(* Marvelman © Marvel Entertainment—something I thought I'd never write.)

4 comments:

Azlan said...

I just hope this means the long out of print trades, representing some of Mr Moore's best work, will be republished. It's not about the superhero, it's the writer. Kimota!

Pádraig Ó Méalóid said...

We're still a long way from having Moore and Gaiman's work back in print, though. And everyone is being scrupulously careful not to mention Miracleman, I notice. Obviously Neil Gaiman has been working closely with Marvel on this for several years, due to his doing a few things there to fund Marvels & Miracles, and you'd hope that someone somewhere has been talking to Alan Moore about all this - which he more or less said was the case last time I interviewed him. There's a few other hurdles there as well: Alan Davis, for instance, and the questions of who owns Big Ben and the Warpsmiths - Garry Leach in the latter case, apparently.

The thing that really makes my blood run cold, though, is the possibility of Marvelman being subsumed into the Marvel Universe, and new stories being written in the Mighty Marvel Manner. Please let this never happen...

Reuben said...

It has been reported that the first thing to be published will be reprints of pre-Warrior material, which I can't imagine selling that well.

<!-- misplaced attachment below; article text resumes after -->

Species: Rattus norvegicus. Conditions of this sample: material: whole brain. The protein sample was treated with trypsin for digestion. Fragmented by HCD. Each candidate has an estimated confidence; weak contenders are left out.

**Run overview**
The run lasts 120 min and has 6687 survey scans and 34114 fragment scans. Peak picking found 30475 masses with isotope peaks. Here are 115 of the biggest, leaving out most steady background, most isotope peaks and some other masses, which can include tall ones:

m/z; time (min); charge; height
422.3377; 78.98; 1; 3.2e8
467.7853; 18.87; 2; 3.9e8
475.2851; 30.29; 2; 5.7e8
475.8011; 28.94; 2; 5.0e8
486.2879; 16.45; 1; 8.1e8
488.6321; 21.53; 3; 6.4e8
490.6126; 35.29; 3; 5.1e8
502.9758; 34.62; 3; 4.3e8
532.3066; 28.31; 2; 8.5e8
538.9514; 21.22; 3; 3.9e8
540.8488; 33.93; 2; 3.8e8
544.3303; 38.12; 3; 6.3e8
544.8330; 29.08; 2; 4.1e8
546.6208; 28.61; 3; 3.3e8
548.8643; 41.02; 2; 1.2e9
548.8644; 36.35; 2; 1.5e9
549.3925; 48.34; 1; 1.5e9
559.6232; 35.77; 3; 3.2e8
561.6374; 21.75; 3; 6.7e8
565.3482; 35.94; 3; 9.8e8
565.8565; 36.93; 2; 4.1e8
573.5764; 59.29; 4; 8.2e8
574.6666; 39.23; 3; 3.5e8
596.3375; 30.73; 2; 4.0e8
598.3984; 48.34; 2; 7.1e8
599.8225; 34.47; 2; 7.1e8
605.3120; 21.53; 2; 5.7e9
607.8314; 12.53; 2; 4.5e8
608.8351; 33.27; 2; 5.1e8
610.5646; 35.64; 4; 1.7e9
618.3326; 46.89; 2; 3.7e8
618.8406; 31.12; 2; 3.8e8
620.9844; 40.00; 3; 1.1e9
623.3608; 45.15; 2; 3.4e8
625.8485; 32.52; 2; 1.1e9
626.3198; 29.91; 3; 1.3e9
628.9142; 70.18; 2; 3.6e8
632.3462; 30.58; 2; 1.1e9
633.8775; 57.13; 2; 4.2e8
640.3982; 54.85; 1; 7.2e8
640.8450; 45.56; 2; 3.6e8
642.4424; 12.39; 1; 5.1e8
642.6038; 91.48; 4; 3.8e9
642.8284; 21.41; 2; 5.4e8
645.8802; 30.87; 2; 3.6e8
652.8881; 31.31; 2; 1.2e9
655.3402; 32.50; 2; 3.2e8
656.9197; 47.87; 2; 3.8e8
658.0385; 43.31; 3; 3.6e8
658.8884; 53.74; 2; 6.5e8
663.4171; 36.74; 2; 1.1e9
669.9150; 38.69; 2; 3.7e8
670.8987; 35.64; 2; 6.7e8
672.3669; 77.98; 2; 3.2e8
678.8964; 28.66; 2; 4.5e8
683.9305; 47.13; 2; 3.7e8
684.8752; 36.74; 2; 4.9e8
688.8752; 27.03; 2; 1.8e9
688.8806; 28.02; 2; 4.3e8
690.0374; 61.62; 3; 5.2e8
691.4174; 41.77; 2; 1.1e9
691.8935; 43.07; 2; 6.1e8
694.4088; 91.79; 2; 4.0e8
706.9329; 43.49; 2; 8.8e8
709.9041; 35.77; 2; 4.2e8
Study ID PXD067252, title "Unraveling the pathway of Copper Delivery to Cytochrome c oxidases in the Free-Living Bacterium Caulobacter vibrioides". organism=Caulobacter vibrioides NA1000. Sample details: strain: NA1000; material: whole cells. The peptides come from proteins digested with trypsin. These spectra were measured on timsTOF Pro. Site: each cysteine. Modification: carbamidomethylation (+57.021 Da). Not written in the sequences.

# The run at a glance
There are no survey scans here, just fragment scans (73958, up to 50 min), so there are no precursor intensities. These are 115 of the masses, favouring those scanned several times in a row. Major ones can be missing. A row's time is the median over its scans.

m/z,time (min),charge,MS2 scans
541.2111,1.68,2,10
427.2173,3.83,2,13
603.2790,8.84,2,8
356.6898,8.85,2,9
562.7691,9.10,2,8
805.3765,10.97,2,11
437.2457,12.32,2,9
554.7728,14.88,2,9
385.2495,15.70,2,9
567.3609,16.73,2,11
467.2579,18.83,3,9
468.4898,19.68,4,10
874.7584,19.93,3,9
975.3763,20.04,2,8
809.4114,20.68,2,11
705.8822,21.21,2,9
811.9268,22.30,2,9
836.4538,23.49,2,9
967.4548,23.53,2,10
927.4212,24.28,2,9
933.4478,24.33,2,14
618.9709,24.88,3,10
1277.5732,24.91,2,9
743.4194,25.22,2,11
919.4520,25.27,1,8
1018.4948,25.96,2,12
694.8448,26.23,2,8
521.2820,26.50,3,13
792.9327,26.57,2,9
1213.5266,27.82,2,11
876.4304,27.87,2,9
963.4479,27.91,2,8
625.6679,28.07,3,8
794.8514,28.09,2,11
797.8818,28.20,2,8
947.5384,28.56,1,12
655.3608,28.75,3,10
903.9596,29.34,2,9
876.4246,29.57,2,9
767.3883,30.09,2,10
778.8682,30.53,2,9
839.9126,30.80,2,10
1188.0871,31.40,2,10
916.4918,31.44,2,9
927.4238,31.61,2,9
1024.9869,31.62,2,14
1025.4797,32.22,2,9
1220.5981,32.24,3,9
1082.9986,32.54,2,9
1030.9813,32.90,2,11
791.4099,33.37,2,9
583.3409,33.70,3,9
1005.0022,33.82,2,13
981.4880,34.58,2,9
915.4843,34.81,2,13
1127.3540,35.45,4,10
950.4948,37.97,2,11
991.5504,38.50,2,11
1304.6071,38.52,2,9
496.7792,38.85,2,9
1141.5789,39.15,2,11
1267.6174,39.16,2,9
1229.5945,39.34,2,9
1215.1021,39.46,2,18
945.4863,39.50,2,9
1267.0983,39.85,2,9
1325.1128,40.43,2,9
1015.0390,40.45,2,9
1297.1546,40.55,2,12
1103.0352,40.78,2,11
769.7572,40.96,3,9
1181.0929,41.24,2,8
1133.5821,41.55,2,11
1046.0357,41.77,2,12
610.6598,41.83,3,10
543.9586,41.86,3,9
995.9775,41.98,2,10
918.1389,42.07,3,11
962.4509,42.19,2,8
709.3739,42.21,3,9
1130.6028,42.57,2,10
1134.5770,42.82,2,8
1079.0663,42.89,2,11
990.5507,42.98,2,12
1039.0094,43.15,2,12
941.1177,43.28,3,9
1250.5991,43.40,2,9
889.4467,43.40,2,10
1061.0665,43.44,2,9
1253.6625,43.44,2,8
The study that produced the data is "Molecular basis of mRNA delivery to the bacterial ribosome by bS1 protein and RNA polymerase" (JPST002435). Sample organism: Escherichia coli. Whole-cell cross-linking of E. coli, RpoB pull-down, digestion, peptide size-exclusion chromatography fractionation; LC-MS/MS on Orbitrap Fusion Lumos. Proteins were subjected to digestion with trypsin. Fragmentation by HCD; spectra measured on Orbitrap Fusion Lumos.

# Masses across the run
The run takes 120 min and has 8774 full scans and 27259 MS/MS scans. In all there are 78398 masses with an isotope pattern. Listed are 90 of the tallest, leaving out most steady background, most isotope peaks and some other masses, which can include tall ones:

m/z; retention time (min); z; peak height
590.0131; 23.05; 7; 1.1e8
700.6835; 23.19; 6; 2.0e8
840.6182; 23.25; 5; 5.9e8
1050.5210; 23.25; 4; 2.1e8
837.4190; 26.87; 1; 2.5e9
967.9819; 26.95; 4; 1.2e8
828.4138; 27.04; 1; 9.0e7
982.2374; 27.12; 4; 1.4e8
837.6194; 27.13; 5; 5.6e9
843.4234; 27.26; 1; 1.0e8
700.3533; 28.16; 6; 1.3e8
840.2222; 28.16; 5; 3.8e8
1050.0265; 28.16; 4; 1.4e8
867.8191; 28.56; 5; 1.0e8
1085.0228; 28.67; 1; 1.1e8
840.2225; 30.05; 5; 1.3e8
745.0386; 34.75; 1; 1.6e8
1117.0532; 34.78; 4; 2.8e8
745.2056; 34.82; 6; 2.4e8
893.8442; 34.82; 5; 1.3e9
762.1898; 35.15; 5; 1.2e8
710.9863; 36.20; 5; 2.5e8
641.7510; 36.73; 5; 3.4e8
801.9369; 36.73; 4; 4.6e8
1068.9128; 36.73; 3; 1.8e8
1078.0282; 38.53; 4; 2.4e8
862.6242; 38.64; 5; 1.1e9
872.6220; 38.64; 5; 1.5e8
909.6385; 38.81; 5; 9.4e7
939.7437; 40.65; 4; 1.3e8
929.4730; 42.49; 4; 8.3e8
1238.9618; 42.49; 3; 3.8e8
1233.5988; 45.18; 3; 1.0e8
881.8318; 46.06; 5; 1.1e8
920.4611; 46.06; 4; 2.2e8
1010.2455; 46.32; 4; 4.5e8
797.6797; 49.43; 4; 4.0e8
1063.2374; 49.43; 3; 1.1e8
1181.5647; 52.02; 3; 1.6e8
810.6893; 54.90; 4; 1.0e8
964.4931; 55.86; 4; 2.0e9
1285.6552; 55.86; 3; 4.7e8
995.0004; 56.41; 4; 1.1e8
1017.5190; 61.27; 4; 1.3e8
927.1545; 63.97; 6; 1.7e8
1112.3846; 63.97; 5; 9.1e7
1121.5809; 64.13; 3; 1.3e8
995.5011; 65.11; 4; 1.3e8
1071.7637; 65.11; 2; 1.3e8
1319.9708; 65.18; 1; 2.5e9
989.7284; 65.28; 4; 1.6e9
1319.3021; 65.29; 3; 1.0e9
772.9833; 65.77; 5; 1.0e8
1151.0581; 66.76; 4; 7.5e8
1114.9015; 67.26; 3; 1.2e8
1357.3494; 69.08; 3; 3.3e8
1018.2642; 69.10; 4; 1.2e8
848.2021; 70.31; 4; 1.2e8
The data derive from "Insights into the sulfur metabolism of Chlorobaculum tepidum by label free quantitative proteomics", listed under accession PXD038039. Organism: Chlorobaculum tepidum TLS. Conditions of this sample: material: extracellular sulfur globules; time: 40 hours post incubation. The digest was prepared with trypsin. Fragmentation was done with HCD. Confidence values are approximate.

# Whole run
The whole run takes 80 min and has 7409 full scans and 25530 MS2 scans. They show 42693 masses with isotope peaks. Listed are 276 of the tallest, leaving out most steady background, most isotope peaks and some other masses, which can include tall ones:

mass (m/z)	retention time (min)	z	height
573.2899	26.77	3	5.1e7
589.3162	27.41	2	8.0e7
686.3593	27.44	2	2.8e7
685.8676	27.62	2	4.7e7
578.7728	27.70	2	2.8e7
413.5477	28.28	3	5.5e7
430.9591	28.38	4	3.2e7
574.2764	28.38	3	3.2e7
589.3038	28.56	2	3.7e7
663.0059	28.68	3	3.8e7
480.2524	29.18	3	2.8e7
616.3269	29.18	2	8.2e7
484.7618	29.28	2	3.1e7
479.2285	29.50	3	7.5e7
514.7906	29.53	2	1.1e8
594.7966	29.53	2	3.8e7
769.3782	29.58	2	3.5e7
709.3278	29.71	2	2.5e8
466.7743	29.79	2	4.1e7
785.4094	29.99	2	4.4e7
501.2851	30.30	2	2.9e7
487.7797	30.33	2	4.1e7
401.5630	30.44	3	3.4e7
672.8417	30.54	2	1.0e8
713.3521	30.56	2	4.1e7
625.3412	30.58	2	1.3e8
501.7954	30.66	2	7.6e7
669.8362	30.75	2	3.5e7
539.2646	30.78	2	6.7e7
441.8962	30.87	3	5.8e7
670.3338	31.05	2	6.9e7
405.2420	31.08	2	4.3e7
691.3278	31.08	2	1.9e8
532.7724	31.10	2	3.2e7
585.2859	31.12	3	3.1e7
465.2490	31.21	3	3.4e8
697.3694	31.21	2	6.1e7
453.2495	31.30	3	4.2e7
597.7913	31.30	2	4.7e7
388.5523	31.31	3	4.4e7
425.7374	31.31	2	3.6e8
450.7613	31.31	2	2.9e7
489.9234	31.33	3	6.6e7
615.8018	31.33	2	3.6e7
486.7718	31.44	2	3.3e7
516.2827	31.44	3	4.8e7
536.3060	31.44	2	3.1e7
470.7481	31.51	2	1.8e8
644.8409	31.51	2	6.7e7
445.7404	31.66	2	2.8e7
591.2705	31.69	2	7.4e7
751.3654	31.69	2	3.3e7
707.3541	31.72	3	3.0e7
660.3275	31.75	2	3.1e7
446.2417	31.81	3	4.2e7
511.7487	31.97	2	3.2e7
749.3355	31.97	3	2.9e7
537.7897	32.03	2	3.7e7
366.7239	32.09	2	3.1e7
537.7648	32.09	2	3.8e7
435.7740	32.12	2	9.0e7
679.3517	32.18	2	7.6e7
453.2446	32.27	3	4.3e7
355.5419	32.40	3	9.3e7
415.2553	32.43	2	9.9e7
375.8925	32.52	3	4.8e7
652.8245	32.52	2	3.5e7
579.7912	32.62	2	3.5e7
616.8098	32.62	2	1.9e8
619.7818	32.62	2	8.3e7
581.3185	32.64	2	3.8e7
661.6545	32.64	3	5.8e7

The reprints of the Eclipse material will though. I can't see any creator who worked on the book wanting to be seen as the one to block the publication.

I hope Gaiman & Buckingham finish their run, but I wonder how a regular monthly title will work out without them. Marvel are bound to want to do that after all.

When Marvel said they had a big announcement to make on Friday I never expected this. I thought it maybe a plan to kill off Spiderman then bring him back again or something lame like that. It's good to know Marvel can still surprise you once in a while.

Steve said...

Personally, what I'd like to see out of this development is the completion of the Neil Gaiman & Mark Buckingham series of stories.

If reprints of old Mick Anglo strips are the first thing out of the gate, Marvel could kill Marvelman stone dead before he's even given a chance. They're of historical interest over here to a handful of people like me because of the occasional Don Lawrence-drawn episode but they have absolutely no relevance to an American audience. It's sixteen years since the last episode of Miracleman -- and it didn't sell that well even when it was appearing -- so a good chunk of the potential audience have no frame of reference for the character. To them, reprints of a frankly crap old strip will have them scratching their heads and wondering what all the fuss was about. The Alan Moore run incorporates and explains the old strips within its storyline and it's only once that point has been reached and re-made for the new audience should Marvel risk putting out collections of (mostly badly drawn) strips from fifty years ago.

To my mind, nothing else should be done with Marvelman until deals are in place with all the creators of the Warrior/Eclipse stories and, at the very least, the Alan Moore run has been reprinted. Once that hurdle is out of the way, the character will have a fighting chance of surviving.